Section 39-5-18(A). Subsection D provides that the court's determination of the amount needed to redeem the property "shall include the money paid at the sale and all taxes, interest, penalties and payments made in satisfaction of liens, mortgages and encumbrances." Section 39-5-18(D). There is no mention of improvements or betterments in the statute. Thus, the only funds that a purchaser may recover under the redemption statute are those funds that the purchaser paid to acquire the property. Those funds include the amount the purchaser paid for the property, with interest, plus any taxes and penalties. Section 39-5-18(A)(1); see Constr. Eng'g & Mfg. Co. v. Don Adams Mining Co., 91 N.M. 238, 239, 572 P.2d 1246, 1247 (1977) ("The statute appears straightforward and allows redemption by paying only the amount of the purchase price at the foreclosure sale plus taxes, interest and penalties."). Those funds also include any amount paid by the purchaser to satisfy outstanding liens or mortgages on the property, with interest, plus taxes and penalties. Section 39-5-18(A)(1). The statute does not allow the purchaser to recover for any funds paid for improvements. Therefore, under the redemption statute, Reule may not recover for any funds he spent on improvements.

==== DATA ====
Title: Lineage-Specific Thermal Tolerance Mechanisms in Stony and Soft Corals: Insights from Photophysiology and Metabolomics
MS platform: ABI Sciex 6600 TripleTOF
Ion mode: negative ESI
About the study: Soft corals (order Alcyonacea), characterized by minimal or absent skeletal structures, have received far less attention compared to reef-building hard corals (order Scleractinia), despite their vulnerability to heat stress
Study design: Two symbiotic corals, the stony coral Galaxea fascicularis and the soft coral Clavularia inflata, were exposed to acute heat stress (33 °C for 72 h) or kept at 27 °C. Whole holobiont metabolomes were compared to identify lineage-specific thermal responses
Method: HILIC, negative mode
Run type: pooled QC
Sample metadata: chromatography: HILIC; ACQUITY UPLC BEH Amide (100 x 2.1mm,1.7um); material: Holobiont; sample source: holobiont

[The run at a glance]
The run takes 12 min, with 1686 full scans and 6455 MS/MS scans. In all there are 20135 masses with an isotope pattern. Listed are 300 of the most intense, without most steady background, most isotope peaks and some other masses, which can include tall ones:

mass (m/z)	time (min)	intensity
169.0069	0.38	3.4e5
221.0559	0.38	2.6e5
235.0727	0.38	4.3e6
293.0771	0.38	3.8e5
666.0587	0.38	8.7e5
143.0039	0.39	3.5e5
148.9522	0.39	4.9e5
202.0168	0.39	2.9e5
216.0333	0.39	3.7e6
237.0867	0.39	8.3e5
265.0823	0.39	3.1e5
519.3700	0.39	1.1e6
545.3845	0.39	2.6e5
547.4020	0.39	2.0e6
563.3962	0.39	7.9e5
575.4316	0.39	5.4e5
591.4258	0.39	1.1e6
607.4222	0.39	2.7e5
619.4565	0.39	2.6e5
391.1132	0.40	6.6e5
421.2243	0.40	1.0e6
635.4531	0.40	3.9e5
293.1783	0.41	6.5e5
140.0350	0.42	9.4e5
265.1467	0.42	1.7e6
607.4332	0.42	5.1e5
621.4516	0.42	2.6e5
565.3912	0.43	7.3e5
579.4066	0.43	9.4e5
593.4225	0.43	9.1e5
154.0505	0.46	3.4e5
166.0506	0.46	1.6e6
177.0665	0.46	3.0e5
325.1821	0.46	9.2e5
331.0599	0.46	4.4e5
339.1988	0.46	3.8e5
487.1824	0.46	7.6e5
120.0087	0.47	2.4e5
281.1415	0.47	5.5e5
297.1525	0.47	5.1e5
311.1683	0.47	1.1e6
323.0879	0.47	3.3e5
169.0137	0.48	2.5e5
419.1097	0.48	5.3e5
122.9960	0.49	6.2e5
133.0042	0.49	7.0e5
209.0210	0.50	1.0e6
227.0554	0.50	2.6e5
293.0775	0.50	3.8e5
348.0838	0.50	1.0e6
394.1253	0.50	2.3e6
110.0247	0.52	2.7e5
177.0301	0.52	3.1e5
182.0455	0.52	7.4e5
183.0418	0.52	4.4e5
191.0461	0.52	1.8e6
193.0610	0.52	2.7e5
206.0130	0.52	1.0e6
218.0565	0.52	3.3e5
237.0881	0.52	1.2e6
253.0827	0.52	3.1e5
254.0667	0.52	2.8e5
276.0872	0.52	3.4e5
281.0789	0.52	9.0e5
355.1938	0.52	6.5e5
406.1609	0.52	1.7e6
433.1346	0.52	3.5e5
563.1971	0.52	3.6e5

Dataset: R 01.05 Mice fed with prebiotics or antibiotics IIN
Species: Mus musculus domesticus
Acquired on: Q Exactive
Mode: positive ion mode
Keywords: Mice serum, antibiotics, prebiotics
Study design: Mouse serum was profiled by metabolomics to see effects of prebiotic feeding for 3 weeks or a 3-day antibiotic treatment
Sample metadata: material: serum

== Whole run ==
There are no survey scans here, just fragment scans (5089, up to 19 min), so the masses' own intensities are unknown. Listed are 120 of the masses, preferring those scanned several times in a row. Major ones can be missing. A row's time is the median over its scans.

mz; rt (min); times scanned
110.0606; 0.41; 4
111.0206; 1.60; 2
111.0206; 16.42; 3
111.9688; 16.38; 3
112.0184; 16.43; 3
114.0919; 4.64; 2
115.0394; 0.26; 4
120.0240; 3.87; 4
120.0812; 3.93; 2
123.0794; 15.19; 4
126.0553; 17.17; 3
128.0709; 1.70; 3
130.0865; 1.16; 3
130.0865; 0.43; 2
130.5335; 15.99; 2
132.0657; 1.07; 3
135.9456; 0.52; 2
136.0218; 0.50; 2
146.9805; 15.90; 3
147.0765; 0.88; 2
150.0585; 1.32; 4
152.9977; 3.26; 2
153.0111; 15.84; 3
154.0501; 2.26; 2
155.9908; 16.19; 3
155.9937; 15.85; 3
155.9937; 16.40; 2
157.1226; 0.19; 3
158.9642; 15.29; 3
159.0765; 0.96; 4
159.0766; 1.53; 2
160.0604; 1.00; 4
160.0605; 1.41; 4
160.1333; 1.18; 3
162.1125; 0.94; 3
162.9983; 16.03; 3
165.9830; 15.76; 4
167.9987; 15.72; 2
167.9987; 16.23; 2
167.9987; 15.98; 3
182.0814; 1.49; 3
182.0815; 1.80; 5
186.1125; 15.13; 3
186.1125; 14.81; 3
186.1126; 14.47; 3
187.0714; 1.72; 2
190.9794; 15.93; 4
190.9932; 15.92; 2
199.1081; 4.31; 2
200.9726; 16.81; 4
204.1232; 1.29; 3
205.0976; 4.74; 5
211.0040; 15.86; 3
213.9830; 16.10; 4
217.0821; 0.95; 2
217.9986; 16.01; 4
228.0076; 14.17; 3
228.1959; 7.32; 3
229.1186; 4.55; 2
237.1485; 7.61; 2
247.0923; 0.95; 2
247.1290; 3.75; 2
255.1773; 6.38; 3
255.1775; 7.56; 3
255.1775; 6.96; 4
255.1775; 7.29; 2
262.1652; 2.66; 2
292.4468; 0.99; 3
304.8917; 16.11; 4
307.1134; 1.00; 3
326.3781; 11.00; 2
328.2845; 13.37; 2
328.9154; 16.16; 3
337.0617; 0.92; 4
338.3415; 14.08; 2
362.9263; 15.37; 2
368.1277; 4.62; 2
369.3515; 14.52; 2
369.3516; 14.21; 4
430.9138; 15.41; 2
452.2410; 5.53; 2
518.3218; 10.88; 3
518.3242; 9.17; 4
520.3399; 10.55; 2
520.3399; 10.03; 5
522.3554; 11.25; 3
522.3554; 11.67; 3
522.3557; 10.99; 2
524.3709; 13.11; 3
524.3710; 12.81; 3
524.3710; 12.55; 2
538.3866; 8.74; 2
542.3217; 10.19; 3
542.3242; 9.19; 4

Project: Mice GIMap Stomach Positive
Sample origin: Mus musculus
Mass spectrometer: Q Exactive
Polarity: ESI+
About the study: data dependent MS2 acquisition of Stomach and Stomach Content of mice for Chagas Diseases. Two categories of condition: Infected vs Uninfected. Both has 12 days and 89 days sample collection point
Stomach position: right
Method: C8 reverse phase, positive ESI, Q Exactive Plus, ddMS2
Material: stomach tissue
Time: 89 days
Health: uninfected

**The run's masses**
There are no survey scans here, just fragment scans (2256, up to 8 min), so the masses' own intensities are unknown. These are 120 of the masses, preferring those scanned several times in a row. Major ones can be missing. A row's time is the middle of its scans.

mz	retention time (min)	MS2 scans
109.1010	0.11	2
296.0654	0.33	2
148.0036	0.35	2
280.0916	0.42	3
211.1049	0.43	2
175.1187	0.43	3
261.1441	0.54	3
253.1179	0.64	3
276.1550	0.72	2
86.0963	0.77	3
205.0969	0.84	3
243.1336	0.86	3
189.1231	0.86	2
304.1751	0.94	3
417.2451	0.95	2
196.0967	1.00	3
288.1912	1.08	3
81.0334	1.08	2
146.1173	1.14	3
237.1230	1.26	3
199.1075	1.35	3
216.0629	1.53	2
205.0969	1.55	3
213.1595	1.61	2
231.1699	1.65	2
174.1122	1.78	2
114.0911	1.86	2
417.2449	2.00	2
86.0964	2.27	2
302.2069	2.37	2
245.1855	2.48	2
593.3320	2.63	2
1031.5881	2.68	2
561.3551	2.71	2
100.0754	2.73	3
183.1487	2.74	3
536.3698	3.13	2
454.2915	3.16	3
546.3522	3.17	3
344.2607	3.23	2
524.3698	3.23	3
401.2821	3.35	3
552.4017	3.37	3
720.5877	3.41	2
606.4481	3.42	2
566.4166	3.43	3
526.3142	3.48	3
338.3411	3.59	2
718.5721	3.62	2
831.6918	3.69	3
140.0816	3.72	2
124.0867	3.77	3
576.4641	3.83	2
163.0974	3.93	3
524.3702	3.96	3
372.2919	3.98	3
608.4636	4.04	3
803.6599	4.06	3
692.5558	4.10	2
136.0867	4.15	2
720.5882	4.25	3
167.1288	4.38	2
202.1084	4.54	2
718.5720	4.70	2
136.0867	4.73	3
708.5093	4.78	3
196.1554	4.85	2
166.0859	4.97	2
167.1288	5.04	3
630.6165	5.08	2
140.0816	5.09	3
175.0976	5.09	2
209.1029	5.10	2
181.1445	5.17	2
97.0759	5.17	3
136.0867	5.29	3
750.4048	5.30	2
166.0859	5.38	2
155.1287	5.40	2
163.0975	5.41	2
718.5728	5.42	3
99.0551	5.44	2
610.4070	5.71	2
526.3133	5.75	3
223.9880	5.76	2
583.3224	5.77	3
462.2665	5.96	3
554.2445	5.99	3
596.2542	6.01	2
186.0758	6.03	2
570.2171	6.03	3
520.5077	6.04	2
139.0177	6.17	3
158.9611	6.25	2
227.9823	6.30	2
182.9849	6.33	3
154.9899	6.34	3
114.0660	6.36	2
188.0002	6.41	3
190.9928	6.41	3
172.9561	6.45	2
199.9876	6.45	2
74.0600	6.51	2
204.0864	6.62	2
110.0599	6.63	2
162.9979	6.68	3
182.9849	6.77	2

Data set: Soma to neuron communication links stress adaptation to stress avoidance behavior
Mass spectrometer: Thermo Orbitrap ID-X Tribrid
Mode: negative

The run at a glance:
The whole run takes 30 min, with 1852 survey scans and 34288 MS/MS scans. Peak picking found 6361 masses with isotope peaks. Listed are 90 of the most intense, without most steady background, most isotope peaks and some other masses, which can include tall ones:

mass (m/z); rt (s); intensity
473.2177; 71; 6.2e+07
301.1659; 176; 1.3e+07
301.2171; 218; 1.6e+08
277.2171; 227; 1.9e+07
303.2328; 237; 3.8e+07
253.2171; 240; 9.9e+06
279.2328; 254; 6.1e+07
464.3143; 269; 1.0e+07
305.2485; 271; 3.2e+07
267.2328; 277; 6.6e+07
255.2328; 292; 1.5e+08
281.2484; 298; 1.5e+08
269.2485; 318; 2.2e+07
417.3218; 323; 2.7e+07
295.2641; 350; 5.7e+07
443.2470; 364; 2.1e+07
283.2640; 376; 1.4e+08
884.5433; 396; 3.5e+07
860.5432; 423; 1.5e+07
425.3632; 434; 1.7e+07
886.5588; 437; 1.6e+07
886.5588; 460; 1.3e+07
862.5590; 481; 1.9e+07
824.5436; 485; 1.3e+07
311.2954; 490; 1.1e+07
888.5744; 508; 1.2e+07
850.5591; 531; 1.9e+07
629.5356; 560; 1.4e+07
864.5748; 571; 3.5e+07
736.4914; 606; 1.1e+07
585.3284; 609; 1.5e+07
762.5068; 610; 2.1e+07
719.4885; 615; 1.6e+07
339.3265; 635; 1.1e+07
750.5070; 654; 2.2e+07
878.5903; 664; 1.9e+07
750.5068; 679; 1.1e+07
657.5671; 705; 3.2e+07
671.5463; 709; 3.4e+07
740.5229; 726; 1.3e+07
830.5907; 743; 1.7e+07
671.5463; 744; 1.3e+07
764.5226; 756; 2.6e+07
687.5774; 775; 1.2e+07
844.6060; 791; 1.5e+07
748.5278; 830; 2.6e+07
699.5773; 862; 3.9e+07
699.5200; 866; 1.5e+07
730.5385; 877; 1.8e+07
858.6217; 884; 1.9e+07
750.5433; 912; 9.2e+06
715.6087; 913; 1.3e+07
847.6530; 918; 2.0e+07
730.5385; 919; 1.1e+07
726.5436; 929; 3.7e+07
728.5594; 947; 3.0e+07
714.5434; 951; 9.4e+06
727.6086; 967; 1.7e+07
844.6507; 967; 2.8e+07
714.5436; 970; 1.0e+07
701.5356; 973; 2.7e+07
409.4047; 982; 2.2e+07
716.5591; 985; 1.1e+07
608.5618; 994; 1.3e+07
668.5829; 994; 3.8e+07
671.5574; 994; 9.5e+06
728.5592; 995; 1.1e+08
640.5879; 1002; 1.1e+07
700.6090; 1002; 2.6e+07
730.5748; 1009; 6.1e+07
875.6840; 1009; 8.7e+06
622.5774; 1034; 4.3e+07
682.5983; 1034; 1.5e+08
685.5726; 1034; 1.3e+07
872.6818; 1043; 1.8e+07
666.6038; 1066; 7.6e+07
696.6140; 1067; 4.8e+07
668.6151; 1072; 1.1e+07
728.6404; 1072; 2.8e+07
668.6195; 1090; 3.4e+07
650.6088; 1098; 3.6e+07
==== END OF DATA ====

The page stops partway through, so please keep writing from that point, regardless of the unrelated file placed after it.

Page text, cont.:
{9} We also agree with Roybal that requiring the redeemer to pay for such improvements would contravene the public policy embodied in the redemption statute. One of the purposes of the redemption statute is to give the property owner, or certain others listed under the redemption statute, a reasonable opportunity to redeem the property. See W. Bank of Las Cruces v. Malooly, 119 N.M. 743, 749, 895 P.2d 265, 271 (Ct.App.1995) ("Section 39-5-18 establishes a public policy in favor of permitting redemption from the purchaser at the judicial sale;...